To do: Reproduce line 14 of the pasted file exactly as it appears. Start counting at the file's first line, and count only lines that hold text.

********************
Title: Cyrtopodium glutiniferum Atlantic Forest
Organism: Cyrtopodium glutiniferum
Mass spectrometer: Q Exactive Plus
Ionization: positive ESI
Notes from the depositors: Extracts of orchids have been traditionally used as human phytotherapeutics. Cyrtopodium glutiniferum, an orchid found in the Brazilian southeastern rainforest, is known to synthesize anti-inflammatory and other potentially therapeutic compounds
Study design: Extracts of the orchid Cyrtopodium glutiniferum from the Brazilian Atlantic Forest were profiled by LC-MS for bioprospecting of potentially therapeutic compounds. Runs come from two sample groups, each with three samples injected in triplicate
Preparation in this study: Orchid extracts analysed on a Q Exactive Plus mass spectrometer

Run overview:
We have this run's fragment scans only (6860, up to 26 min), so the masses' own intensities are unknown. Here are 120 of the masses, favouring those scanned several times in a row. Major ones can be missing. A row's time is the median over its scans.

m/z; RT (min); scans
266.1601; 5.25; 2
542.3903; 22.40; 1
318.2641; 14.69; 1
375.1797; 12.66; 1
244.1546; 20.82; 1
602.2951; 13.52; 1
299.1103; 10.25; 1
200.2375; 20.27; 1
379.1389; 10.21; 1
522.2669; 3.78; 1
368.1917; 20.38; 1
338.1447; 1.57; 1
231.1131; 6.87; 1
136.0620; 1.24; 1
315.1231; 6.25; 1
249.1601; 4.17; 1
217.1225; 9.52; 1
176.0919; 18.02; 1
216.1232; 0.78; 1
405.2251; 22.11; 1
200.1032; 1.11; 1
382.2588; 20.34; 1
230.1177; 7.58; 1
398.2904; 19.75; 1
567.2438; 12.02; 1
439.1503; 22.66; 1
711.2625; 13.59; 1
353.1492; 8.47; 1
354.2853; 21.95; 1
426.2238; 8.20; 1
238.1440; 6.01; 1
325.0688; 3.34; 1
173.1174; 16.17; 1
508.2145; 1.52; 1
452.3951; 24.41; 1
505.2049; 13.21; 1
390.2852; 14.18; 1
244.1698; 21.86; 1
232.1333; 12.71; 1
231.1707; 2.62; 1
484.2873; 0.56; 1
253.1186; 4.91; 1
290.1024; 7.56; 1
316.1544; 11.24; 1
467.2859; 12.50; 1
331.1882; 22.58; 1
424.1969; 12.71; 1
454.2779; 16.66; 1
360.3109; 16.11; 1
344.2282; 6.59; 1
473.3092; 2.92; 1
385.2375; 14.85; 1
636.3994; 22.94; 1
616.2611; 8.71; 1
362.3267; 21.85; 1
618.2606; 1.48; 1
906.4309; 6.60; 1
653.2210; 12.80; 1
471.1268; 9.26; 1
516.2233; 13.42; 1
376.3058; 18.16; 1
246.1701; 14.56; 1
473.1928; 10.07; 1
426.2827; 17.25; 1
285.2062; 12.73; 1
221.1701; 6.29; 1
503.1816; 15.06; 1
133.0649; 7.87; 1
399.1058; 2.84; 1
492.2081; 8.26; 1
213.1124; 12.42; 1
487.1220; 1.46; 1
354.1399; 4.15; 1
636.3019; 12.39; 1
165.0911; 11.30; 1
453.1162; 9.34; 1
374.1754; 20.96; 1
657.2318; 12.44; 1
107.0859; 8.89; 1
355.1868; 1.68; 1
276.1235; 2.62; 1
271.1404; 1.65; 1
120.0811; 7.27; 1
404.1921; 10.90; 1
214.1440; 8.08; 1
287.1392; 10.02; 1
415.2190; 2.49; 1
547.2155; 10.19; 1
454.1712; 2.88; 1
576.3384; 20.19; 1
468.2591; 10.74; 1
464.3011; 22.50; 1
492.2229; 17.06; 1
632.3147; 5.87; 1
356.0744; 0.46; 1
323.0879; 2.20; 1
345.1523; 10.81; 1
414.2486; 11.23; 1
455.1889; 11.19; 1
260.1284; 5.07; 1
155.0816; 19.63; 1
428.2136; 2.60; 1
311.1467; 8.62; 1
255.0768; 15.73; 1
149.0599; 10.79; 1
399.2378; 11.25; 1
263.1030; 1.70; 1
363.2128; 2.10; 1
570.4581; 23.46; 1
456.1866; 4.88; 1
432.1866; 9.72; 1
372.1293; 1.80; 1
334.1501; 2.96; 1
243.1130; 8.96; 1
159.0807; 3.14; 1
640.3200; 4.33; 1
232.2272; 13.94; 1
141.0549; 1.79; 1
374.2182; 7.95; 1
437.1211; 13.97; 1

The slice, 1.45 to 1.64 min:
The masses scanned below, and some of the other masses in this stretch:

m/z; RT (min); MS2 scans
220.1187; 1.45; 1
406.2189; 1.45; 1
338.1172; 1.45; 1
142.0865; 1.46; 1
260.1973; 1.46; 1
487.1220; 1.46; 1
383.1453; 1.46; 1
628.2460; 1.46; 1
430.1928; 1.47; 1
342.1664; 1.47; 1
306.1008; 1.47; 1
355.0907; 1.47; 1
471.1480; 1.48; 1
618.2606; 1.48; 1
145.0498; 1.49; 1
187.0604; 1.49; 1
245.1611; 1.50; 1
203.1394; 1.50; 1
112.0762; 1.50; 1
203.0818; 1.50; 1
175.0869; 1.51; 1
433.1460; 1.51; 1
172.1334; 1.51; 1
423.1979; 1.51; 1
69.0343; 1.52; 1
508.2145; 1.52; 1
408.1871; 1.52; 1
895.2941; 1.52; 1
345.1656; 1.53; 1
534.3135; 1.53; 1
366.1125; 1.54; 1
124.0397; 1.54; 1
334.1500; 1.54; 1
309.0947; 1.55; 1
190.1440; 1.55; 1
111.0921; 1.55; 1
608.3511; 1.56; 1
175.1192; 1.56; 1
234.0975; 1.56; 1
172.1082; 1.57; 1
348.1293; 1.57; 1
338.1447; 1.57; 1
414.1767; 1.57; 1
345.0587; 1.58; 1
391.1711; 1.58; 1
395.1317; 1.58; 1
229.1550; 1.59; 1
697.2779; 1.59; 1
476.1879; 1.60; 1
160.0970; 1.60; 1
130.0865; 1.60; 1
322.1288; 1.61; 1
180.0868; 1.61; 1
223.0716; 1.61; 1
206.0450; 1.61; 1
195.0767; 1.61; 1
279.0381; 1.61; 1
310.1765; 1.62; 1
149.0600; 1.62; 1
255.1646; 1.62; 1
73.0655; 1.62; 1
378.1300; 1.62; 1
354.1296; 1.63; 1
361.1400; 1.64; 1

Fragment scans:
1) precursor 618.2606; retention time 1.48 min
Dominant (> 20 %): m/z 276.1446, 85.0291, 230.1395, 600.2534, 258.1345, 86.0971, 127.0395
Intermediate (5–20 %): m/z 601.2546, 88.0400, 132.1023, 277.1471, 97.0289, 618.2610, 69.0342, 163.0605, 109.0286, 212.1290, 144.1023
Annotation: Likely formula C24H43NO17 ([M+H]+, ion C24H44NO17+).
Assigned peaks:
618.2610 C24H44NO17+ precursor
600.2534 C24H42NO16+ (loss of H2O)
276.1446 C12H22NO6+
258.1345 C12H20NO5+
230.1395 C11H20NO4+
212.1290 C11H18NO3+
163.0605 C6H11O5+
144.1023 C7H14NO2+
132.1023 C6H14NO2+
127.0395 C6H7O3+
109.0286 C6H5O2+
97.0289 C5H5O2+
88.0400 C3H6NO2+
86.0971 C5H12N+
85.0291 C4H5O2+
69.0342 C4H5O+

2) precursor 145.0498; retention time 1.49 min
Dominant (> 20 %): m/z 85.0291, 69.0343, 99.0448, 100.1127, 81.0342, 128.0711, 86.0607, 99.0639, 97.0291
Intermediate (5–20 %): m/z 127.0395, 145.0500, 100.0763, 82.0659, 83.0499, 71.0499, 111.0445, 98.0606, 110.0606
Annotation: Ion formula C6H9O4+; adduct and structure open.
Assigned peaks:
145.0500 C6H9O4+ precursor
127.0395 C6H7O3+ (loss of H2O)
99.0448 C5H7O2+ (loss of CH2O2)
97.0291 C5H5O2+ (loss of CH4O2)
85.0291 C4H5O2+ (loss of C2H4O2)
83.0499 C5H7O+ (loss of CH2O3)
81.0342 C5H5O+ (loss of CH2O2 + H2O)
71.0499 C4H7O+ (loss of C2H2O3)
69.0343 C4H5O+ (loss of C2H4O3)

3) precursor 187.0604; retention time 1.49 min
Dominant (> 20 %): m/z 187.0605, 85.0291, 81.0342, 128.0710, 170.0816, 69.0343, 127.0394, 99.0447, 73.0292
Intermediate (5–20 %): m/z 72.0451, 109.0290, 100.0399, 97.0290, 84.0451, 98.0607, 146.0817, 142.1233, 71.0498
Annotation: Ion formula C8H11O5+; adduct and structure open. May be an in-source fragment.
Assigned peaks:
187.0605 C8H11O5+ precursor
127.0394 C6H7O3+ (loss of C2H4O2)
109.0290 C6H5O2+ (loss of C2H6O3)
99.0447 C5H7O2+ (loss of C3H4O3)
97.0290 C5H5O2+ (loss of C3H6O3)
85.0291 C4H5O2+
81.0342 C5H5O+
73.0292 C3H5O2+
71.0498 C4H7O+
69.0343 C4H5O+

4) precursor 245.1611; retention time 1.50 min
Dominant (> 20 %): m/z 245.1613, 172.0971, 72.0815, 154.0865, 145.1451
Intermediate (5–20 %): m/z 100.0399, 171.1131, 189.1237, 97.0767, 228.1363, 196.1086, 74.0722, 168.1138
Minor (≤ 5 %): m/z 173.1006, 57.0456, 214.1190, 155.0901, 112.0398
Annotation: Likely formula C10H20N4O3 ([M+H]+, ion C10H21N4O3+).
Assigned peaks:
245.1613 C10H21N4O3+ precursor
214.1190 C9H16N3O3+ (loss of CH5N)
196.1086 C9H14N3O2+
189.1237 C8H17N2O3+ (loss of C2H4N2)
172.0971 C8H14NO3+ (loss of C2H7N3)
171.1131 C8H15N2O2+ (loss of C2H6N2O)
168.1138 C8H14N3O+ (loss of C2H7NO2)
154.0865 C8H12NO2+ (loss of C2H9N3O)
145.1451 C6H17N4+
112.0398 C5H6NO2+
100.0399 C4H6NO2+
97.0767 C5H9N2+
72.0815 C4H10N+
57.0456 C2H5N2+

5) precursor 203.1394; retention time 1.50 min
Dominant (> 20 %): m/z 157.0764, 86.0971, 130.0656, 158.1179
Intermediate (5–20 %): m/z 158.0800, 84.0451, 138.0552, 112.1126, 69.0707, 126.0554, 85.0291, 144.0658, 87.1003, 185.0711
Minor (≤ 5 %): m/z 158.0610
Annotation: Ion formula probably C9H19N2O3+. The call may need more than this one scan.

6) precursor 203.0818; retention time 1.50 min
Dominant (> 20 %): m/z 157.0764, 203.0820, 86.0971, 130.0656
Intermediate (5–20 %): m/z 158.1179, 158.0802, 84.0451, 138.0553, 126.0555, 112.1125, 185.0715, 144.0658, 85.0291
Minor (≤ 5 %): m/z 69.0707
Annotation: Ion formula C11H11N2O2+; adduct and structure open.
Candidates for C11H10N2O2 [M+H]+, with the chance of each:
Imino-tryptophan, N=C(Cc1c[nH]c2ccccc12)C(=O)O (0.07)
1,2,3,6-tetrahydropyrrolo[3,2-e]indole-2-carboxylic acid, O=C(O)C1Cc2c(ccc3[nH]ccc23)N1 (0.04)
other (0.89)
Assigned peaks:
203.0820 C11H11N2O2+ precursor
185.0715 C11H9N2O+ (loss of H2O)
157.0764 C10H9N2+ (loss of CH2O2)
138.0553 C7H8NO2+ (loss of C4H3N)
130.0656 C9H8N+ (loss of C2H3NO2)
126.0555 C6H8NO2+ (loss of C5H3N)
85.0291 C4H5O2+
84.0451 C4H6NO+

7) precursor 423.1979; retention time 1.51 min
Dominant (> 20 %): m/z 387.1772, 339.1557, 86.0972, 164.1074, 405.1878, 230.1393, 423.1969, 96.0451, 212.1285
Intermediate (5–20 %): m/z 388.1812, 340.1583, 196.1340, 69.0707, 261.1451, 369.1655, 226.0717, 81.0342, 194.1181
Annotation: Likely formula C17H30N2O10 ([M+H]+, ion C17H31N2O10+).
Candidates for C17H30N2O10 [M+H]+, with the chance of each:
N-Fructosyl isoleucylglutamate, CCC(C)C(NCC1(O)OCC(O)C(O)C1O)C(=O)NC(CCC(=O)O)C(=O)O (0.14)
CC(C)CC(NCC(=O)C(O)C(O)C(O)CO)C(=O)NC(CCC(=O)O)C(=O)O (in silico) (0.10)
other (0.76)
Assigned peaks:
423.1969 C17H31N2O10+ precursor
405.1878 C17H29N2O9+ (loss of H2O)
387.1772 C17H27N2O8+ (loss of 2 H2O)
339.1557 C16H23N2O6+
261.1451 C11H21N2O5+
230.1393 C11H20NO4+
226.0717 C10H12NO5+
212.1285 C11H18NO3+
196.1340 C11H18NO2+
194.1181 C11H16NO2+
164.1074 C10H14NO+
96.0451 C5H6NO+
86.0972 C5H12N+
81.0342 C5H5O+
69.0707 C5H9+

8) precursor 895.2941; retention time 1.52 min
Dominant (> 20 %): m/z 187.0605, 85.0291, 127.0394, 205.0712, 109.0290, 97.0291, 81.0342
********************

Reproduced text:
375.1797; 12.66; 1